GMO related op-ed persuade people to believe GMO is bad.

GMO related op-ed

GMO related op-ed persuade people to believe GMO is bad.

Advocacy writing is a critical tool for environmental policy-making, public education and effective activism. One of the purposes of this class is to encourage

students to develop and frame arguments about technical issues in language appropriate to policy settings and public venues outside of academia.

This assignment entails writing a concise and compelling op-ed piece (no more than 750 words) that advances an argument for action on any issue in the field of

environmental health and development with a technical or scientific component. In addition to handing in your op-ed piece and any newspaper stories related to it, you

are required to identify a media outlet and encouraged to submit your piece for publication. Possible venues include, online publications, blogs, national and local

newspapers, and even radio commentaries.

Traditionally op-ed pieces have been written by people who are not staff members of a newspaper to present an argument or perspective on current issues. Op-eds are

different from the columns by staff writers that also appear on the editorial pages, but are found on the page opposite the editorials (hence the term op-ed).

Your piece should focus on one identifiable issue or question and advocate that a specific course of action be taken. Part of your argument should be based on

technical or scientific information. You should look at op-ed pieces in current newspapers or other online publications to see examples of this form of writing. You

may select any topic related to environmental health. This includes any of the topics we have discussed in class or a topic of interest to you or that’s relevant to

your work. In selecting your topic, you need to define a question or issue that has a policy or advocacy solution. Your piece should identify the policy issue of

concern, discuss the technical or scientific findings that illuminate the topic and support your position, and present an argument for action that should be taken to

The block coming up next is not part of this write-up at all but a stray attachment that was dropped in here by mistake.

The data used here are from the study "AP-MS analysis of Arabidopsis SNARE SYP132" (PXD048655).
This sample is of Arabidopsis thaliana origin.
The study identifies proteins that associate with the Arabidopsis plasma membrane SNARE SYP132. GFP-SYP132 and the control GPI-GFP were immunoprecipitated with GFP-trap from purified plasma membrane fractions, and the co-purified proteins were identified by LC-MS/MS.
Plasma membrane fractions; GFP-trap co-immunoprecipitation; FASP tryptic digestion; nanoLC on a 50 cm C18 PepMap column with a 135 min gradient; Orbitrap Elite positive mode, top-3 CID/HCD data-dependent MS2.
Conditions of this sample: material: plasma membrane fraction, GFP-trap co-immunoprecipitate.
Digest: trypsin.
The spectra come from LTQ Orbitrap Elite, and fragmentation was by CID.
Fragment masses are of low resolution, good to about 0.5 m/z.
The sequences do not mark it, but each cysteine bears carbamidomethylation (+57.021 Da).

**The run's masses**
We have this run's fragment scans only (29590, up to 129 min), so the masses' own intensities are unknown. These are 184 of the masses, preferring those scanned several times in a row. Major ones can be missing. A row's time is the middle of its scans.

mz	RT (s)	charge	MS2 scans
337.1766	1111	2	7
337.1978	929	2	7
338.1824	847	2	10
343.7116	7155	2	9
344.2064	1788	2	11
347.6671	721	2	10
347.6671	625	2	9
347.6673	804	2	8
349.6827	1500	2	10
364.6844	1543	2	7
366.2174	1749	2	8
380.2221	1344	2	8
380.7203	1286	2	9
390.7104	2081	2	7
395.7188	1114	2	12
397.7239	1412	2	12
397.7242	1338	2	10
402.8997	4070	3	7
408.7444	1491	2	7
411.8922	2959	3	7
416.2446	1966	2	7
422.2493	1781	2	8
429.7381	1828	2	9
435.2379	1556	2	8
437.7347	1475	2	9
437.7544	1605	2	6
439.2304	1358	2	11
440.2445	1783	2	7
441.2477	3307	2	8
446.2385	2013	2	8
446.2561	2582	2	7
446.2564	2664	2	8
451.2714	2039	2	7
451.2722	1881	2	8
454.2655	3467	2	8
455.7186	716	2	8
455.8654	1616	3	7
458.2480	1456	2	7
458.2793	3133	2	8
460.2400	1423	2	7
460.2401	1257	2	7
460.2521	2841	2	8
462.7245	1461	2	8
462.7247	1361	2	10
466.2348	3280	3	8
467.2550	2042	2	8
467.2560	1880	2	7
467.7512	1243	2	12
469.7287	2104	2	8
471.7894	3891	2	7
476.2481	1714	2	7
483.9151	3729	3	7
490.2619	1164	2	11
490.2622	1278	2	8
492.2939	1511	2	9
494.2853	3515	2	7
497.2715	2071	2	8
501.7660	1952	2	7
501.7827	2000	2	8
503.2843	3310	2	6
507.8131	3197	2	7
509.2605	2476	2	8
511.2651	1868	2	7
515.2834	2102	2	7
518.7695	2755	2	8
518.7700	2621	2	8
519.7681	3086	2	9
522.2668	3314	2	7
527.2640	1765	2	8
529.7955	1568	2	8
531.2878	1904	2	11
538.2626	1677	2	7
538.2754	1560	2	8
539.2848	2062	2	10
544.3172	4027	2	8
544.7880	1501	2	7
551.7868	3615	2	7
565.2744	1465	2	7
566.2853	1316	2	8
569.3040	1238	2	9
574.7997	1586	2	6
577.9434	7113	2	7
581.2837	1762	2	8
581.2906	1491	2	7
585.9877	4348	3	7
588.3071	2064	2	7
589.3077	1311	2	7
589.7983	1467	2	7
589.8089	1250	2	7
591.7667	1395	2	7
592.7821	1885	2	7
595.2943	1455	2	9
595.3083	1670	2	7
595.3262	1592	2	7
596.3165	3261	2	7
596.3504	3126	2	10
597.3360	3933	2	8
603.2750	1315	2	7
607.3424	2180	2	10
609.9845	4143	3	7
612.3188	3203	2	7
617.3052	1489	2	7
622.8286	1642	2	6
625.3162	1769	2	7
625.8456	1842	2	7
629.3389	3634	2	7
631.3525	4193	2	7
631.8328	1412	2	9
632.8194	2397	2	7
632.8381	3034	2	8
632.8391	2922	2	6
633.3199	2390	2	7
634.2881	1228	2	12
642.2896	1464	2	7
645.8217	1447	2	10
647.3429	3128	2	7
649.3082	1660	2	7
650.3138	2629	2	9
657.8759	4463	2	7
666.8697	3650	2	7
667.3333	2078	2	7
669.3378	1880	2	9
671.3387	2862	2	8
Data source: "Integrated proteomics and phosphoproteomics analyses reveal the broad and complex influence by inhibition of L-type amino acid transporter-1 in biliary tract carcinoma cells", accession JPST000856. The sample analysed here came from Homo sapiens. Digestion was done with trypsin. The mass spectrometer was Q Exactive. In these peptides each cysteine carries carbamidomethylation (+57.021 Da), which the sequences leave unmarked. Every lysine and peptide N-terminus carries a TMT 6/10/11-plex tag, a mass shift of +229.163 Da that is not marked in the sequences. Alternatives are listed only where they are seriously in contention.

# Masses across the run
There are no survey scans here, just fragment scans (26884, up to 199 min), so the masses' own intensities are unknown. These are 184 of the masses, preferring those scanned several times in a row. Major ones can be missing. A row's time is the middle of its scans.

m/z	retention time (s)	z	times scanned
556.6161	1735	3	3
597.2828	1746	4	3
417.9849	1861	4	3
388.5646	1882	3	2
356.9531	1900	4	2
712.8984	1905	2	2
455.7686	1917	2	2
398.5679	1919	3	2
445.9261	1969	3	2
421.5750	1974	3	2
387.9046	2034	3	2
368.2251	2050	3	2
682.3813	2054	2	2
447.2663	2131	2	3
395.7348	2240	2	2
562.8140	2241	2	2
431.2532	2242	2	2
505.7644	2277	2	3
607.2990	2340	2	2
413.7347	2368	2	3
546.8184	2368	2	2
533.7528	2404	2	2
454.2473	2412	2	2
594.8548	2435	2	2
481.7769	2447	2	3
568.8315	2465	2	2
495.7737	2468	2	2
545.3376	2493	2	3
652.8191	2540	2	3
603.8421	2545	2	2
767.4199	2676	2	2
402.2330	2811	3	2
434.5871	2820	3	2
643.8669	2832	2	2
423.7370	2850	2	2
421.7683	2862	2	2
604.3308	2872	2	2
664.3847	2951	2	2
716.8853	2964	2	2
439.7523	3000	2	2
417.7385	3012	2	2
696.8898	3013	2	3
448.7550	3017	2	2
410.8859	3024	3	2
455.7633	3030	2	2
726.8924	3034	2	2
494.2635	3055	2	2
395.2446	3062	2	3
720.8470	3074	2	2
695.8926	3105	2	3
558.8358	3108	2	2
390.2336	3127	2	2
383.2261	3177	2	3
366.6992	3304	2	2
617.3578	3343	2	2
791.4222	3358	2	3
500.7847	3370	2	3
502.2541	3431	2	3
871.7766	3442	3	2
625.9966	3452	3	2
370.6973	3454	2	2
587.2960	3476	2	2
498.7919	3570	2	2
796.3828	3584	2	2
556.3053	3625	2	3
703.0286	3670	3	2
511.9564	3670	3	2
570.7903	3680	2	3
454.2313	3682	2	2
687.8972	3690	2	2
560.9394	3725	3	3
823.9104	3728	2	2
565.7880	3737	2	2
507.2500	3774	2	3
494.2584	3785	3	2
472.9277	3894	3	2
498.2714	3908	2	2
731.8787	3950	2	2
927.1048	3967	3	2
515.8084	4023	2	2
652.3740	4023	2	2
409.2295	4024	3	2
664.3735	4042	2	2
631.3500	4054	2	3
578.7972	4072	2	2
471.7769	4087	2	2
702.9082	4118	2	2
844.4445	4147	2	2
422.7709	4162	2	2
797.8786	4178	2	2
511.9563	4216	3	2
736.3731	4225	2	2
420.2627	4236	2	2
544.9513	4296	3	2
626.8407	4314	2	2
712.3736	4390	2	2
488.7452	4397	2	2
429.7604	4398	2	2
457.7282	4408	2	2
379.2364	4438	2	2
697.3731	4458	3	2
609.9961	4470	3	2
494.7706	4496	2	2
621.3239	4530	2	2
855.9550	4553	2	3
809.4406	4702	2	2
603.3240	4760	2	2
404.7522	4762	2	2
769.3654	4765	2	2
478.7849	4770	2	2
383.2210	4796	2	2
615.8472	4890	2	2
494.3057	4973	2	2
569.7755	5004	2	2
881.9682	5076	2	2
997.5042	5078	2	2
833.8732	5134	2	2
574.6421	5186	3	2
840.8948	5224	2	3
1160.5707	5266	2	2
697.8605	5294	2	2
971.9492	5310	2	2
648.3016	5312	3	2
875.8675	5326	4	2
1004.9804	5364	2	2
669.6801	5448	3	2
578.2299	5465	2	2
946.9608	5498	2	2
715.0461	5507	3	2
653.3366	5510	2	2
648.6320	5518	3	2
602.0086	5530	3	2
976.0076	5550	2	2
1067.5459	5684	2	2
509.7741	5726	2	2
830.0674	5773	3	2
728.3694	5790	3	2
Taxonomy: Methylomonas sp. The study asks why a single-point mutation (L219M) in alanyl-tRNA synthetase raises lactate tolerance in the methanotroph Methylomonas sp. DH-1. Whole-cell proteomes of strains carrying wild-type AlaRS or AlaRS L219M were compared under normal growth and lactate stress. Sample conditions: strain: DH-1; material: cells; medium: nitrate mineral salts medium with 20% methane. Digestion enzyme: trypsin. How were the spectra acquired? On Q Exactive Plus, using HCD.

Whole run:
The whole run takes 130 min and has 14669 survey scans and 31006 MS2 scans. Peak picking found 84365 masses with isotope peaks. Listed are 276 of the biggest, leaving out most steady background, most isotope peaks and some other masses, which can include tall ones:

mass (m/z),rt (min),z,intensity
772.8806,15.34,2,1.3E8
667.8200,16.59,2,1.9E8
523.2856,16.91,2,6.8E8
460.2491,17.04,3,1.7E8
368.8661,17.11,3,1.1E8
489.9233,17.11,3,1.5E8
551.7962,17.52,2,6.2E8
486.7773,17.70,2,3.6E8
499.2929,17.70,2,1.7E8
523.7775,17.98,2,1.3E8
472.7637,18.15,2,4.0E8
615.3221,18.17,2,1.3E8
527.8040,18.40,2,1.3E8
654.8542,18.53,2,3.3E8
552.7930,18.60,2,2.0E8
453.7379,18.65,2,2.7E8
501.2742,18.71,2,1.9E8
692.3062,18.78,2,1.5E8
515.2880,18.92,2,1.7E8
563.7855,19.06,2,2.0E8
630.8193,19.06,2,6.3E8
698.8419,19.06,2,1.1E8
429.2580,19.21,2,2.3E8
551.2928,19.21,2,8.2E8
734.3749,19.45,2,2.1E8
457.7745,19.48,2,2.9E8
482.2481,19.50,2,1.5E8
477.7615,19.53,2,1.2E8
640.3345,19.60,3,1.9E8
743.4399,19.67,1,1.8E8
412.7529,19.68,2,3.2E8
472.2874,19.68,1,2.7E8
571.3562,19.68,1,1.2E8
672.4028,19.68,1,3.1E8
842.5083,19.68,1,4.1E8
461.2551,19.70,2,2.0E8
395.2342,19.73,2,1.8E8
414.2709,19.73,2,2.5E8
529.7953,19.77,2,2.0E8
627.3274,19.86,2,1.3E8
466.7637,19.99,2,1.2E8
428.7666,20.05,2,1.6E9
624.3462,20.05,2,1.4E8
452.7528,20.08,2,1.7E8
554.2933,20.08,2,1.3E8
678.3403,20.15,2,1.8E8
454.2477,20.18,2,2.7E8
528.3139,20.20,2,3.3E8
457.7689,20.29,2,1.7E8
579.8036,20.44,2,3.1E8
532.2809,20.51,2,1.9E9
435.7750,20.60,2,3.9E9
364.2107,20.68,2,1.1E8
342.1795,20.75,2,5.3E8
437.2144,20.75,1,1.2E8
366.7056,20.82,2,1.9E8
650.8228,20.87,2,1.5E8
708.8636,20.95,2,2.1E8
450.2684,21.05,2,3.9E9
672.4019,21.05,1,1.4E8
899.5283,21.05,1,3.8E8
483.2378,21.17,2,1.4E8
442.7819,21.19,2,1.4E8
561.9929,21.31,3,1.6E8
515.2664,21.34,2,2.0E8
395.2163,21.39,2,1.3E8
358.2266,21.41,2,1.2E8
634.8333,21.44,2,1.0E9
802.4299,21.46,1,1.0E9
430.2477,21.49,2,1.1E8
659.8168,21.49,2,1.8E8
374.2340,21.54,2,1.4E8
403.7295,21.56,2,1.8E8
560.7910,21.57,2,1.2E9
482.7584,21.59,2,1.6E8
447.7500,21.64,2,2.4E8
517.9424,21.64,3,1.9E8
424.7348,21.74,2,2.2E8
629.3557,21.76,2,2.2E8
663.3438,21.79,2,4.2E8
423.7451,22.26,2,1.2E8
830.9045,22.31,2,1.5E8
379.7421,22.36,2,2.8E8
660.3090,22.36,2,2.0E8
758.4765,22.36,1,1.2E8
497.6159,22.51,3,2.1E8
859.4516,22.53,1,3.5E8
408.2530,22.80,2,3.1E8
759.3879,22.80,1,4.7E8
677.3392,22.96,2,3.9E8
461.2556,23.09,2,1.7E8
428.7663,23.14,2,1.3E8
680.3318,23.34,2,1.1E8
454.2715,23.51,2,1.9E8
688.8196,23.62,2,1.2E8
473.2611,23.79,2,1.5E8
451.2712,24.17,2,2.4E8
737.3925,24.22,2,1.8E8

address the issue or question.

Tips for writing good op-eds:

1) Op-eds are NOT short term papers—instead hammer home a single idea. Unlike your term paper assignment, the op-ed requires you write like an advocate for a diverse

audience that may not have any knowledge about your topic. In other words, get to the point quickly, don’t cite, and immediately tell people what you think they

should do. The key to a successful op-ed is to clearly explain what you are addressing and why people should care about it. Although you’ll have to make several

points along the way to show readers you’re both knowledgeable and credible, those points should all support one opinion that you want readers to understand when

they’re done reading. If you can’t state your op-ed’s main thesis in one clear, declarative sentence, stop writing and focus your energy here.

2) Be specific: In making an argument about a policy action, be specific about who should take the recommended action. In general, it is better to say that Congress

should pass a law, or the governor should issue an order, or that residents of Berkeley should alter their behavior than to say that “society” should care about or

address something. Specifics and details make writing compelling and interesting.

3) Be interesting first: (And remember: facts are not inherently interesting, so use them strategically and sparingly). You’ll need facts and data to back up your

argument, but readers need to be interested before they will fully engage. Therefore, tell a story, ask a question, use a common phrase, or make it personal to draw in

your reader. If you can introduce real people into your op-ed, do so before you dive into the data. Use accessible language and select arguments and evidence that are

likely to be most persuasive to the readers of the newspaper that you would send the piece to. Neither jargon, nor abbreviations, nor technical terminology are

appropriate for op-eds.

4) Know your audience: If you write for the New York Times, or Huffington Post, you have a national audience.

5) Make it sound good: Like good speeches, op-eds should sound good when read aloud. They should have a cadence, intermingling short sentences with longer ones. If

your piece reads smart but sounds boring, it is probably the latter. Say your piece and get off the stage. The longer and more complex your op-ed, the harder it will

be to understand. Leave out anything that isn’t completely necessary. Less is more. Always.

6) Use a catchy title to capture readers’ attention.

7) Avoid acronyms and jargon. To really understand why this is important, read the David Tuller’s The Jargon Trap which is located in the op-ed assignment folder.

Read the op-eds in their entirety, but look closely at how the authors open their pieces (i.e. do they pose a question, make a shocking statement, make it personal, or

use a blunt approach?). Look also at how they conclude their op-eds. These endings tend to be short and to the point. In many of these pieces you can read the

title, introduction and concluding paragraph and know what the piece says without having to read the whole thing. You should strive for that objective in your pieces

as well.

find the cost of your paper